It’s almost February, which means the Chinese New Year is almost around the corner!
You might be thinking ‘Why February?’. Well, Chinese New Year (or The Spring Festival) is based on a lunar calendar (13 months based on the phases of the moon). Rather like Easter, it can fall anywhere between 21 January and 20 February, depending on what phase the moon is in. And this year, it will be celebrated on 1 February.
Chinese New Year also marks the transition between the Chinese zodiac signs and with 1 February, the Year of the Ox will come to an end as the Year of the Tiger will start. It is believed that the origins of the Chinese zodiac take its roots from zoolatry. The legend has it that the Jade Emperor summons all the animals in the kingdom to his palace one day for a great race and the order in which they finish the race determines their place in the zodiac. Among the 13 animals that took part in the race, tiger comes the third right after rabbit and ox.
Based on the several different interpretations of each Chinese year, Year of the Tiger will be a time to regenerate, following 2020 and 2021 – or the Year of the Rat, which represented survival and the Year of the Ox, which was about getting used to a new reality. Year of the Tiger will be all about taking risks and starting new adventures while reclaiming our enthusiasm back!
How is Chinese New Year celebrated?
Traditionally it is a time to pray to the gods and ancestors, to set off firecrackers to scare away the monsters (and bad luck), to visit family (and be cross examined about your marriage prospects, career, how much you earn and plans for children) and to eat traditional foods such as dumplings, tangyuan (symbolising reunion), Nian gao (rice cakes) or Fa gao (often dyed festive colours).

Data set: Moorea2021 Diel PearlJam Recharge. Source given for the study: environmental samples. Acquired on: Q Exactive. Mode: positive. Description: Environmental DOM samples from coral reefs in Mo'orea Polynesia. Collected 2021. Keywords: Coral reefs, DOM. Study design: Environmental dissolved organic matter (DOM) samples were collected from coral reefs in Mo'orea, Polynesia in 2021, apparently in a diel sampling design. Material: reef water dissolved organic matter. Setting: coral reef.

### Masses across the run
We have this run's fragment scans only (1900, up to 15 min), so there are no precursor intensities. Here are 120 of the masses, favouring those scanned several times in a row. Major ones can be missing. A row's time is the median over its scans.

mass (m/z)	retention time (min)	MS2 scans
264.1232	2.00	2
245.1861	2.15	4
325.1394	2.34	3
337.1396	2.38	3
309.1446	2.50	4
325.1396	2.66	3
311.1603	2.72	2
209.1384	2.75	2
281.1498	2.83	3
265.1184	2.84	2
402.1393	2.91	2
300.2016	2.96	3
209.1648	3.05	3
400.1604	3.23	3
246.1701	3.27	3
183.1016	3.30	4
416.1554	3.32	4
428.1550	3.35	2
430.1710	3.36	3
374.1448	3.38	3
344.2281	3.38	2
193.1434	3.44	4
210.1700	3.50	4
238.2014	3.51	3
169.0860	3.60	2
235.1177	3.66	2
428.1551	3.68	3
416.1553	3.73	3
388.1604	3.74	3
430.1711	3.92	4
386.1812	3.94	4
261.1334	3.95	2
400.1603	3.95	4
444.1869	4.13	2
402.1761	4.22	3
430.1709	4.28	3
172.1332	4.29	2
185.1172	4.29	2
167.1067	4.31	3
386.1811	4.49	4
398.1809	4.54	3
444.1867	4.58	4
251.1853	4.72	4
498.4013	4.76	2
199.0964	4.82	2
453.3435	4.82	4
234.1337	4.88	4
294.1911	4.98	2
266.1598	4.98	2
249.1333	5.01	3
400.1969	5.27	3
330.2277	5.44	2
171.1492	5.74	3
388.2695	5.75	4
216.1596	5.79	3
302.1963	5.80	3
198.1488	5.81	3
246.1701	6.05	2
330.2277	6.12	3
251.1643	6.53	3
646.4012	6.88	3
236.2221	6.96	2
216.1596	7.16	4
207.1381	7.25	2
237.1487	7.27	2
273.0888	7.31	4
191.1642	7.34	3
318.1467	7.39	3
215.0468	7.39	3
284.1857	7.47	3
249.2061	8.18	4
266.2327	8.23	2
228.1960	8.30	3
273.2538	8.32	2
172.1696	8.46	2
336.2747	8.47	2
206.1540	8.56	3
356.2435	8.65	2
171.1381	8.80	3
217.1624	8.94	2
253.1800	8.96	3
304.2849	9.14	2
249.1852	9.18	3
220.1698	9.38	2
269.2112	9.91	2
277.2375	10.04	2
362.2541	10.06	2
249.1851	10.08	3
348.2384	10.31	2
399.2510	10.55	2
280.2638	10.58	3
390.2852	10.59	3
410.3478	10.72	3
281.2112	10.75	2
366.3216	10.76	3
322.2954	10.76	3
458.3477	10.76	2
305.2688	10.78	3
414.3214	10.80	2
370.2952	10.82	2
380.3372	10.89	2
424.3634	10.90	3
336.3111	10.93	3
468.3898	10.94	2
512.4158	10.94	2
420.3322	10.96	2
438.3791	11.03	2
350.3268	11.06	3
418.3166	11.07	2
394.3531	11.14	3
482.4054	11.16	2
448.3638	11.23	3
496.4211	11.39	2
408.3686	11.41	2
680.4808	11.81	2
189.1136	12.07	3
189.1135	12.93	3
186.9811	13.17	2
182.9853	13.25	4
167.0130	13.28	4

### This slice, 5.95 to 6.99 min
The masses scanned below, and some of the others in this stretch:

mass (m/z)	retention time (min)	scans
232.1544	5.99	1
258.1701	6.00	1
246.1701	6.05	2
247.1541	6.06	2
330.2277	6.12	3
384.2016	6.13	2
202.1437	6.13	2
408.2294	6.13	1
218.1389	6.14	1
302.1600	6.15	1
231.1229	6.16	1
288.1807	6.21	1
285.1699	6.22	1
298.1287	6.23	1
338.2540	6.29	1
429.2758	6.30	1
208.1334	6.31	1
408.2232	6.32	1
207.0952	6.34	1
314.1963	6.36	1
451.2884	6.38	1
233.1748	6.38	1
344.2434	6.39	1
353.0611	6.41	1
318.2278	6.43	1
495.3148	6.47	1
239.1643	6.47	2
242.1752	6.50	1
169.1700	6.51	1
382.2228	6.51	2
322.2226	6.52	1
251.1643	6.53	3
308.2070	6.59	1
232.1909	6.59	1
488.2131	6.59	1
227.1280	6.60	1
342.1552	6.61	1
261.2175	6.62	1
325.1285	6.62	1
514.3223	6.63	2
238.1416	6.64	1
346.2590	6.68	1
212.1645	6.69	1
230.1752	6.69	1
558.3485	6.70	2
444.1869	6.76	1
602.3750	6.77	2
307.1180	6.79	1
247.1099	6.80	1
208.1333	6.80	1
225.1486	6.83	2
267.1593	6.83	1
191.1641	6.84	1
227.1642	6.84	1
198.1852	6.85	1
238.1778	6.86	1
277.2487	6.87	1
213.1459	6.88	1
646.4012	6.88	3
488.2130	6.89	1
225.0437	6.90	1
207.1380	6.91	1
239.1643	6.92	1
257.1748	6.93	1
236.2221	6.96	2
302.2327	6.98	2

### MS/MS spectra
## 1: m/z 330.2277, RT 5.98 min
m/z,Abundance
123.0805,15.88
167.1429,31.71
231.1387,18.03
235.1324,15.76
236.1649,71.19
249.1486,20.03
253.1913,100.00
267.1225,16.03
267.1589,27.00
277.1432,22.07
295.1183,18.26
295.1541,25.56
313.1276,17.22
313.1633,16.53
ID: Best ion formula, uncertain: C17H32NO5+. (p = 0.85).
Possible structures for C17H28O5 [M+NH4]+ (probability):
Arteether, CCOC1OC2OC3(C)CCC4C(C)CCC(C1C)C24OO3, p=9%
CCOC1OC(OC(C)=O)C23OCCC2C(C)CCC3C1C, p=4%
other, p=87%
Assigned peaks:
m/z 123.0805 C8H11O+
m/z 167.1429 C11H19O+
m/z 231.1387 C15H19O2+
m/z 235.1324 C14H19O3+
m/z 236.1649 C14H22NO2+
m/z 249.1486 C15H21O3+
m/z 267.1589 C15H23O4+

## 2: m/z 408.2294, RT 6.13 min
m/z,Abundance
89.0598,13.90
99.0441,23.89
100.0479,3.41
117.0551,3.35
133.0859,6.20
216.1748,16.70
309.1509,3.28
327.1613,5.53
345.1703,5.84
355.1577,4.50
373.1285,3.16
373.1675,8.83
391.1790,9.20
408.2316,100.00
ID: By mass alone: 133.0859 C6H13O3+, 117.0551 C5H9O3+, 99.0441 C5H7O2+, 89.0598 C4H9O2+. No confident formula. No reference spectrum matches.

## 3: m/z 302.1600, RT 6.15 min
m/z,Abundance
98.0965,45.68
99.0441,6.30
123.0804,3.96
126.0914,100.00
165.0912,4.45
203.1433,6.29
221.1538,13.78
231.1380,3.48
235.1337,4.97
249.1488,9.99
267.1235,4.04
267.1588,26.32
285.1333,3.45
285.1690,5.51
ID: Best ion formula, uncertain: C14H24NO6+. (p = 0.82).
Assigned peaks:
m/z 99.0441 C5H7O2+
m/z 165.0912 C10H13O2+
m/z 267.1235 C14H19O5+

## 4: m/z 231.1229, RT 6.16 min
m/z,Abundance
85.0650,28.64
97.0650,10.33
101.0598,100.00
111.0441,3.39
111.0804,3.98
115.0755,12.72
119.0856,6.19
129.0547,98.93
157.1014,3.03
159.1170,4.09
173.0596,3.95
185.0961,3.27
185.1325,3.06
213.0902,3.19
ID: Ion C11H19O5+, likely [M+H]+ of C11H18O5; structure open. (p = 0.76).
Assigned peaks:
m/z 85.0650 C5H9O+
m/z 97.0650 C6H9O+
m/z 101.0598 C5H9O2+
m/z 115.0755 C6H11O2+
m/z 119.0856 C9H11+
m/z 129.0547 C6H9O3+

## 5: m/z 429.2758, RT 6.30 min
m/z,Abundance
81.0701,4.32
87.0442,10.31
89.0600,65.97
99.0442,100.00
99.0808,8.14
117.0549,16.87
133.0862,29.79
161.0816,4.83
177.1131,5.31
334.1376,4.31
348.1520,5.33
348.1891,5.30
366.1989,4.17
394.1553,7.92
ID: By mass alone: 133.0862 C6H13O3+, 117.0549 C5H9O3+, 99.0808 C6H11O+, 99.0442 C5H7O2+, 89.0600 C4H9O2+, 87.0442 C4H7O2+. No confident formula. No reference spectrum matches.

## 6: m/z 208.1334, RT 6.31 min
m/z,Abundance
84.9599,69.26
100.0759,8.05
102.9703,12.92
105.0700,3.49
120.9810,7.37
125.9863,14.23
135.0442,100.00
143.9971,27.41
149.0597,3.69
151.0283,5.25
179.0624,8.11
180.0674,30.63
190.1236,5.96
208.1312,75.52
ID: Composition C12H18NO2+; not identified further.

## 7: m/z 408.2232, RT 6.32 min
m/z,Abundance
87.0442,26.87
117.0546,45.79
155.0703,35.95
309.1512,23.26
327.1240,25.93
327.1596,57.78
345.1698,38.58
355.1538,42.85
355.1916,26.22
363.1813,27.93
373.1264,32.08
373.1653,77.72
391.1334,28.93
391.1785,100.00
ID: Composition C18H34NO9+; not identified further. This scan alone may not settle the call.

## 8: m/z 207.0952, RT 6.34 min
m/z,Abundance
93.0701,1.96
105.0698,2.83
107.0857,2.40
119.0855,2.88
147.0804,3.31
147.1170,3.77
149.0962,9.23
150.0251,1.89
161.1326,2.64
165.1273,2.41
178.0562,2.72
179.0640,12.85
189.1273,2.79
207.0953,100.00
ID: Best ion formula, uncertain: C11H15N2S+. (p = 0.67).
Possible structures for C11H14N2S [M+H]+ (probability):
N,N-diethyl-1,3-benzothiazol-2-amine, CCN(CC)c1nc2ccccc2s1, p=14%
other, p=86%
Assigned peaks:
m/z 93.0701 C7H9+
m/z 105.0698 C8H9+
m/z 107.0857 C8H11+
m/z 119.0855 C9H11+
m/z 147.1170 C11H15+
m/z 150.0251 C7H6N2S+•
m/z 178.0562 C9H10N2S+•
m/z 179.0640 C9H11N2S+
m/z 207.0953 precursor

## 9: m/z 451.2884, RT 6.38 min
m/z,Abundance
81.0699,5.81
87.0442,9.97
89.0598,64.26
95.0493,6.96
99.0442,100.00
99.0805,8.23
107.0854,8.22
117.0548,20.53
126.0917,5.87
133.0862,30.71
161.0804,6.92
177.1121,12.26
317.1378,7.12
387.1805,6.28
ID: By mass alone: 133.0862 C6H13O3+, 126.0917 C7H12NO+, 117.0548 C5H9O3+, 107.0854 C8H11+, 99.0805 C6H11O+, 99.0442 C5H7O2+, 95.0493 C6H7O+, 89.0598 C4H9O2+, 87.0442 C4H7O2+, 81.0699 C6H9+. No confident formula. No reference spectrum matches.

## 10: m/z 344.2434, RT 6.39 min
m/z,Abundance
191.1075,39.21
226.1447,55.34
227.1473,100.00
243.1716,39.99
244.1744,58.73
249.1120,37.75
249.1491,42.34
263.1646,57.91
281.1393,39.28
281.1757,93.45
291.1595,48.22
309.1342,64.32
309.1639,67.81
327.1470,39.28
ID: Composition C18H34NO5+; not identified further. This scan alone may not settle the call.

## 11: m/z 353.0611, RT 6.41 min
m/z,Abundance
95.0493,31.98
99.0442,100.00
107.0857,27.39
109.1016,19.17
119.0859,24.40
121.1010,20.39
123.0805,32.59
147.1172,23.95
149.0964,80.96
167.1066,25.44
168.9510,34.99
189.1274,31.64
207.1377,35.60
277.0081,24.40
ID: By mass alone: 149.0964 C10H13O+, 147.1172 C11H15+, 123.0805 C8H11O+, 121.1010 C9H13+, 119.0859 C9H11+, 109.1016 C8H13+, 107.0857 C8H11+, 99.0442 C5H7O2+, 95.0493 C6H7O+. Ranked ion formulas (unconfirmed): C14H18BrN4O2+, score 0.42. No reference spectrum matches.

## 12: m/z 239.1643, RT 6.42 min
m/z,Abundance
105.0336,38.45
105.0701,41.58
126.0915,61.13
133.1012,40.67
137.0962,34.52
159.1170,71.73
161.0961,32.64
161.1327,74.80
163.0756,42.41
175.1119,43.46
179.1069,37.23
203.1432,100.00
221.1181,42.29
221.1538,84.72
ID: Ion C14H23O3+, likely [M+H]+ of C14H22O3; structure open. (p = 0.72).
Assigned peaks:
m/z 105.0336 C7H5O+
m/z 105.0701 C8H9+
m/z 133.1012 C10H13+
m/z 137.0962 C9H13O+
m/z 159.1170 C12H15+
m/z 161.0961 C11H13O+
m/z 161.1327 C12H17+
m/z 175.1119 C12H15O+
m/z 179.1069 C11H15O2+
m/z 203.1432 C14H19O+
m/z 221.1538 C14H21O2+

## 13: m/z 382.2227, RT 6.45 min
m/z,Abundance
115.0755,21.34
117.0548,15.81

The colour red is important and street decorations and clothes will be mostly this colour; new clothes at New Year are meant to be lucky too. Also there are the red envelopes. These are given to children and contain money – a symbol of the passing of wealth from the adults to the children in the family.
While Chinese New Year celebrations begin with firecrackers and fireworks, they end with the Lantern Festival a colourful, but quieter, event. This day is also known as Valentine’s day in China.
Of course, Chinese New Year is celebrated in cities all over the world. If you know of a city where there is ‘Chinatown’ you would be able to see the celebrations like the parades, the lion dancing, fireworks and lanterns – and try out the traditional food, if it wasn’t for the pandemic, so we are looking forward to next year to join these celebrations!